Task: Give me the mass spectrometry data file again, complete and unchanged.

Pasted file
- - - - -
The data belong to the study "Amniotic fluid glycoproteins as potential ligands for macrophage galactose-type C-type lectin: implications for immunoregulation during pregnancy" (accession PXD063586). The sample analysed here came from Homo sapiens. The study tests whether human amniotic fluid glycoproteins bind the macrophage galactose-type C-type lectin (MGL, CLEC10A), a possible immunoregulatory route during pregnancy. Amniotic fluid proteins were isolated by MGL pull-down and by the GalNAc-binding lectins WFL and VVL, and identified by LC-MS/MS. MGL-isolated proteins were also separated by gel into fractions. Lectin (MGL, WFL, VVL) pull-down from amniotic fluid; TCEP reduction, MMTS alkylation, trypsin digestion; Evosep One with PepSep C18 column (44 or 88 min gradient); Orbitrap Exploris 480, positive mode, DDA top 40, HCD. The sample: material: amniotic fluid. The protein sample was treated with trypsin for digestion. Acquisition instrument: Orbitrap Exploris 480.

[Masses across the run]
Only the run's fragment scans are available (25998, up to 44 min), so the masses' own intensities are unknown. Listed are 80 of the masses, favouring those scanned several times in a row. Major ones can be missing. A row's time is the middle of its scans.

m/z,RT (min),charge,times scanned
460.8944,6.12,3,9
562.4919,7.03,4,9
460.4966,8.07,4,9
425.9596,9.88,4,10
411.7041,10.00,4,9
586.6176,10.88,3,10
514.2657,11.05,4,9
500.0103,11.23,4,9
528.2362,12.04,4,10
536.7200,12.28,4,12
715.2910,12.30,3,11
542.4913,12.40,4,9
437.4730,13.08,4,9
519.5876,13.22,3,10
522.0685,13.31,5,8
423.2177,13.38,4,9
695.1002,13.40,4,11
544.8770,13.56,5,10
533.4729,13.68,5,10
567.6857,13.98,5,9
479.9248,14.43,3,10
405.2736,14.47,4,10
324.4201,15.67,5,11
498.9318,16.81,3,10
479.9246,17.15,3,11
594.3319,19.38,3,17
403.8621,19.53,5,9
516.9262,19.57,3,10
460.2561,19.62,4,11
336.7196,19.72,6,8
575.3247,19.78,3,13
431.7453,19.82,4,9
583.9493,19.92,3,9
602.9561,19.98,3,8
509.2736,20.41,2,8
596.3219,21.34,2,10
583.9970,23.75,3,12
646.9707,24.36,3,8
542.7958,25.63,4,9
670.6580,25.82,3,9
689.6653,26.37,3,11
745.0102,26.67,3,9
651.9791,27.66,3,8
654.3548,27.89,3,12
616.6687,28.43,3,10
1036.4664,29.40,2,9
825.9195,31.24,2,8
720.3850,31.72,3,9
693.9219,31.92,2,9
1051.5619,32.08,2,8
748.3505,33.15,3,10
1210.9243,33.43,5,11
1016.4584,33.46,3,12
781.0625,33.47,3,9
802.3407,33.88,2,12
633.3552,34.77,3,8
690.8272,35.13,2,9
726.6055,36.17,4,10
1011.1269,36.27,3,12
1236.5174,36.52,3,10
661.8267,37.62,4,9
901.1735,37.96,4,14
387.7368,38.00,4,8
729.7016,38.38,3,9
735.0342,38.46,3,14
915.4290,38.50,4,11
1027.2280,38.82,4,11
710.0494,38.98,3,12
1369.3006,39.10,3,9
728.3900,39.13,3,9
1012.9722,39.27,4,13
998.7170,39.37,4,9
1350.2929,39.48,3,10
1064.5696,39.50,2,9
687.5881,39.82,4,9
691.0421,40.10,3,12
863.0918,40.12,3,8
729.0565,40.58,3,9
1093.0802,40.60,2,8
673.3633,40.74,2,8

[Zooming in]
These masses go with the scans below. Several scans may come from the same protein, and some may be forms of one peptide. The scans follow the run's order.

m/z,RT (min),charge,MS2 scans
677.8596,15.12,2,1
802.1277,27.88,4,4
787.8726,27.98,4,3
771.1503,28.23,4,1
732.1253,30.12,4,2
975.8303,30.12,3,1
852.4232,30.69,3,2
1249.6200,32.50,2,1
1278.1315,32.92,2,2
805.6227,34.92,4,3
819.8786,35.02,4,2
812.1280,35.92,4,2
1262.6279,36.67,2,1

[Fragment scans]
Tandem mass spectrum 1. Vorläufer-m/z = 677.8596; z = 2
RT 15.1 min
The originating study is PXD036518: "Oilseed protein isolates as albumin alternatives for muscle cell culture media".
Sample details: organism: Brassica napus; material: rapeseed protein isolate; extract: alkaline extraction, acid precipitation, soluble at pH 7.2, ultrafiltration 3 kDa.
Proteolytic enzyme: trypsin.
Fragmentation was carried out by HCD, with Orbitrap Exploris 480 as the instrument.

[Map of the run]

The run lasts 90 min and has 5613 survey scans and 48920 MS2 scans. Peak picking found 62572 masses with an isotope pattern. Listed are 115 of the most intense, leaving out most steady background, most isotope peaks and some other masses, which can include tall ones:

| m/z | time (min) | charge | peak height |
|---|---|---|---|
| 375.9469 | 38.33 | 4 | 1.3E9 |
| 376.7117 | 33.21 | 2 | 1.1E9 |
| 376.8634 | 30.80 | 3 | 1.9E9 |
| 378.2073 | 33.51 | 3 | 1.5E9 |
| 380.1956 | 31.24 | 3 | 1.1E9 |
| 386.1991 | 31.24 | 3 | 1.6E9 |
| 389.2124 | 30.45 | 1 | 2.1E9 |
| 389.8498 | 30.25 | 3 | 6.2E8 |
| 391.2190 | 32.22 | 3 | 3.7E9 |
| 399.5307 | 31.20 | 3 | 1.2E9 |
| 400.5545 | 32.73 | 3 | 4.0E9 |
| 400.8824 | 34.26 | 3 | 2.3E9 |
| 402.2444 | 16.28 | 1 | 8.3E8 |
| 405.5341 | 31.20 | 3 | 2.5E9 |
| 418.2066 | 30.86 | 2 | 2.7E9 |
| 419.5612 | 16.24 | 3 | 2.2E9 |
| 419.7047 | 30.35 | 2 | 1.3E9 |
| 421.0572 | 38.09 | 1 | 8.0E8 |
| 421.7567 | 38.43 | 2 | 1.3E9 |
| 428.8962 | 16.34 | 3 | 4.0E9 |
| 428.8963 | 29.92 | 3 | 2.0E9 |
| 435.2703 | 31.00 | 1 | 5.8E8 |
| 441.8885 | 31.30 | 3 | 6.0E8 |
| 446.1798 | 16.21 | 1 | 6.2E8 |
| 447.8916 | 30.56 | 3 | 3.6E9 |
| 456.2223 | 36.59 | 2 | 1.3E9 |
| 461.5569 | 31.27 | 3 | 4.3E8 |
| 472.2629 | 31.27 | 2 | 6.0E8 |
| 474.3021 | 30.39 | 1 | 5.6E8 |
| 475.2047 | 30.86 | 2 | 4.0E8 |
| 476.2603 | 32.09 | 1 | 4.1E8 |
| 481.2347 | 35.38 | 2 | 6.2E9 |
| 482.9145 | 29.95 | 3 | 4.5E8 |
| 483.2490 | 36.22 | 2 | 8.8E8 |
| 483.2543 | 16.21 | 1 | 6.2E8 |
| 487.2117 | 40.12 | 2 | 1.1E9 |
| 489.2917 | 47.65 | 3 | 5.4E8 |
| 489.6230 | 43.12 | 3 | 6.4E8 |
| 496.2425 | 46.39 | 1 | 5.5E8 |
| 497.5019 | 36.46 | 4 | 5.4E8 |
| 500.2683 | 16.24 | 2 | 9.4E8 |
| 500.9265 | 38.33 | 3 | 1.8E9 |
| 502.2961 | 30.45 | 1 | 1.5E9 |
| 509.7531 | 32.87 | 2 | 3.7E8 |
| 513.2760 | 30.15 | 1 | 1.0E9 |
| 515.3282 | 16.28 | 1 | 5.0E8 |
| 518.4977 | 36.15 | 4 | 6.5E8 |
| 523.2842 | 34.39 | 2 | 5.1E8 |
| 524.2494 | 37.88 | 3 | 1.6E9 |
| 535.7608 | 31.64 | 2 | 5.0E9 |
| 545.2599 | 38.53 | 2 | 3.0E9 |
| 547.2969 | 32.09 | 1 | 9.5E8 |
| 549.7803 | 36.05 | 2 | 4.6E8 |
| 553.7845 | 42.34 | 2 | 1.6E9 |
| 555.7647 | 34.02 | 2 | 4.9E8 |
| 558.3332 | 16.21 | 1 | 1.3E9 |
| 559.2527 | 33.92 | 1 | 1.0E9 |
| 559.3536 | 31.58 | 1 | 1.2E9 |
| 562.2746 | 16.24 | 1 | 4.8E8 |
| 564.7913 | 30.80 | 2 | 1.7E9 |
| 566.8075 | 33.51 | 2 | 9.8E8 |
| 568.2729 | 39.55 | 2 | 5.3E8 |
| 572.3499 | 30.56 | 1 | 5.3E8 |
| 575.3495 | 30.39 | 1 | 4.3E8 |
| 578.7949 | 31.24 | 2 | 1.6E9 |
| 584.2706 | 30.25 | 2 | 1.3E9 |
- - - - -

The data belong to the study "Amniotic fluid glycoproteins as potential ligands for macrophage galactose-type C-type lectin: implications for immunoregulation during pregnancy" (accession PXD063586). The sample analysed here came from Homo sapiens. The study tests whether human amniotic fluid glycoproteins bind the macrophage galactose-type C-type lectin (MGL, CLEC10A), a possible immunoregulatory route during pregnancy. Amniotic fluid proteins were isolated by MGL pull-down and by the GalNAc-binding lectins WFL and VVL, and identified by LC-MS/MS. MGL-isolated proteins were also separated by gel into fractions. Lectin (MGL, WFL, VVL) pull-down from amniotic fluid; TCEP reduction, MMTS alkylation, trypsin digestion; Evosep One with PepSep C18 column (44 or 88 min gradient); Orbitrap Exploris 480, positive mode, DDA top 40, HCD. The sample: material: amniotic fluid. The protein sample was treated with trypsin for digestion. Acquisition instrument: Orbitrap Exploris 480.

[Masses across the run]
Only the run's fragment scans are available (25998, up to 44 min), so the masses' own intensities are unknown. Listed are 80 of the masses, favouring those scanned several times in a row. Major ones can be missing. A row's time is the middle of its scans.

m/z,RT (min),charge,times scanned
460.8944,6.12,3,9
562.4919,7.03,4,9
460.4966,8.07,4,9
425.9596,9.88,4,10
411.7041,10.00,4,9
586.6176,10.88,3,10
514.2657,11.05,4,9
500.0103,11.23,4,9
528.2362,12.04,4,10
536.7200,12.28,4,12
715.2910,12.30,3,11
542.4913,12.40,4,9
437.4730,13.08,4,9
519.5876,13.22,3,10
522.0685,13.31,5,8
423.2177,13.38,4,9
695.1002,13.40,4,11
544.8770,13.56,5,10
533.4729,13.68,5,10
567.6857,13.98,5,9
479.9248,14.43,3,10
405.2736,14.47,4,10
324.4201,15.67,5,11
498.9318,16.81,3,10
479.9246,17.15,3,11
594.3319,19.38,3,17
403.8621,19.53,5,9
516.9262,19.57,3,10
460.2561,19.62,4,11
336.7196,19.72,6,8
575.3247,19.78,3,13
431.7453,19.82,4,9
583.9493,19.92,3,9
602.9561,19.98,3,8
509.2736,20.41,2,8
596.3219,21.34,2,10
583.9970,23.75,3,12
646.9707,24.36,3,8
542.7958,25.63,4,9
670.6580,25.82,3,9
689.6653,26.37,3,11
745.0102,26.67,3,9
651.9791,27.66,3,8
654.3548,27.89,3,12
616.6687,28.43,3,10
1036.4664,29.40,2,9
825.9195,31.24,2,8
720.3850,31.72,3,9
693.9219,31.92,2,9
1051.5619,32.08,2,8
748.3505,33.15,3,10
1210.9243,33.43,5,11
1016.4584,33.46,3,12
781.0625,33.47,3,9
802.3407,33.88,2,12
633.3552,34.77,3,8
690.8272,35.13,2,9
726.6055,36.17,4,10
1011.1269,36.27,3,12
1236.5174,36.52,3,10
661.8267,37.62,4,9
901.1735,37.96,4,14
387.7368,38.00,4,8
729.7016,38.38,3,9
735.0342,38.46,3,14
915.4290,38.50,4,11
1027.2280,38.82,4,11
710.0494,38.98,3,12
1369.3006,39.10,3,9
728.3900,39.13,3,9
1012.9722,39.27,4,13
998.7170,39.37,4,9
1350.2929,39.48,3,10
1064.5696,39.50,2,9
687.5881,39.82,4,9
691.0421,40.10,3,12
863.0918,40.12,3,8
729.0565,40.58,3,9
1093.0802,40.60,2,8
673.3633,40.74,2,8

[Zooming in]
These masses go with the scans below. Several scans may come from the same protein, and some may be forms of one peptide. The scans follow the run's order.

m/z,RT (min),charge,MS2 scans
677.8596,15.12,2,1
802.1277,27.88,4,4
787.8726,27.98,4,3
771.1503,28.23,4,1
732.1253,30.12,4,2
975.8303,30.12,3,1
852.4232,30.69,3,2
1249.6200,32.50,2,1
1278.1315,32.92,2,2
805.6227,34.92,4,3
819.8786,35.02,4,2
812.1280,35.92,4,2
1262.6279,36.67,2,1

[Fragment scans]
Tandem mass spectrum 1. Vorläufer-m/z = 677.8596; z = 2
RT 15.1 min
The originating study is PXD036518: "Oilseed protein isolates as albumin alternatives for muscle cell culture media".
Sample details: organism: Brassica napus; material: rapeseed protein isolate; extract: alkaline extraction, acid precipitation, soluble at pH 7.2, ultrafiltration 3 kDa.
Proteolytic enzyme: trypsin.
Fragmentation was carried out by HCD, with Orbitrap Exploris 480 as the instrument.

[Map of the run]

The run lasts 90 min and has 5613 survey scans and 48920 MS2 scans. Peak picking found 62572 masses with an isotope pattern. Listed are 115 of the most intense, leaving out most steady background, most isotope peaks and some other masses, which can include tall ones:

| m/z | time (min) | charge | peak height |
|---|---|---|---|
| 375.9469 | 38.33 | 4 | 1.3E9 |
| 376.7117 | 33.21 | 2 | 1.1E9 |
| 376.8634 | 30.80 | 3 | 1.9E9 |
| 378.2073 | 33.51 | 3 | 1.5E9 |
| 380.1956 | 31.24 | 3 | 1.1E9 |
| 386.1991 | 31.24 | 3 | 1.6E9 |
| 389.2124 | 30.45 | 1 | 2.1E9 |
| 389.8498 | 30.25 | 3 | 6.2E8 |
| 391.2190 | 32.22 | 3 | 3.7E9 |
| 399.5307 | 31.20 | 3 | 1.2E9 |
| 400.5545 | 32.73 | 3 | 4.0E9 |
| 400.8824 | 34.26 | 3 | 2.3E9 |
| 402.2444 | 16.28 | 1 | 8.3E8 |
| 405.5341 | 31.20 | 3 | 2.5E9 |
| 418.2066 | 30.86 | 2 | 2.7E9 |
| 419.5612 | 16.24 | 3 | 2.2E9 |
| 419.7047 | 30.35 | 2 | 1.3E9 |
| 421.0572 | 38.09 | 1 | 8.0E8 |
| 421.7567 | 38.43 | 2 | 1.3E9 |
| 428.8962 | 16.34 | 3 | 4.0E9 |
| 428.8963 | 29.92 | 3 | 2.0E9 |
| 435.2703 | 31.00 | 1 | 5.8E8 |
| 441.8885 | 31.30 | 3 | 6.0E8 |
| 446.1798 | 16.21 | 1 | 6.2E8 |
| 447.8916 | 30.56 | 3 | 3.6E9 |
| 456.2223 | 36.59 | 2 | 1.3E9 |
| 461.5569 | 31.27 | 3 | 4.3E8 |
| 472.2629 | 31.27 | 2 | 6.0E8 |
| 474.3021 | 30.39 | 1 | 5.6E8 |
| 475.2047 | 30.86 | 2 | 4.0E8 |
| 476.2603 | 32.09 | 1 | 4.1E8 |
| 481.2347 | 35.38 | 2 | 6.2E9 |
| 482.9145 | 29.95 | 3 | 4.5E8 |
| 483.2490 | 36.22 | 2 | 8.8E8 |
| 483.2543 | 16.21 | 1 | 6.2E8 |
| 487.2117 | 40.12 | 2 | 1.1E9 |
| 489.2917 | 47.65 | 3 | 5.4E8 |
| 489.6230 | 43.12 | 3 | 6.4E8 |
| 496.2425 | 46.39 | 1 | 5.5E8 |
| 497.5019 | 36.46 | 4 | 5.4E8 |
| 500.2683 | 16.24 | 2 | 9.4E8 |
| 500.9265 | 38.33 | 3 | 1.8E9 |
| 502.2961 | 30.45 | 1 | 1.5E9 |
| 509.7531 | 32.87 | 2 | 3.7E8 |
| 513.2760 | 30.15 | 1 | 1.0E9 |
| 515.3282 | 16.28 | 1 | 5.0E8 |
| 518.4977 | 36.15 | 4 | 6.5E8 |
| 523.2842 | 34.39 | 2 | 5.1E8 |
| 524.2494 | 37.88 | 3 | 1.6E9 |
| 535.7608 | 31.64 | 2 | 5.0E9 |
| 545.2599 | 38.53 | 2 | 3.0E9 |
| 547.2969 | 32.09 | 1 | 9.5E8 |
| 549.7803 | 36.05 | 2 | 4.6E8 |
| 553.7845 | 42.34 | 2 | 1.6E9 |
| 555.7647 | 34.02 | 2 | 4.9E8 |
| 558.3332 | 16.21 | 1 | 1.3E9 |
| 559.2527 | 33.92 | 1 | 1.0E9 |
| 559.3536 | 31.58 | 1 | 1.2E9 |
| 562.2746 | 16.24 | 1 | 4.8E8 |
| 564.7913 | 30.80 | 2 | 1.7E9 |
| 566.8075 | 33.51 | 2 | 9.8E8 |
| 568.2729 | 39.55 | 2 | 5.3E8 |
| 572.3499 | 30.56 | 1 | 5.3E8 |
| 575.3495 | 30.39 | 1 | 4.3E8 |
| 578.7949 | 31.24 | 2 | 1.6E9 |
| 584.2706 | 30.25 | 2 | 1.3E9 |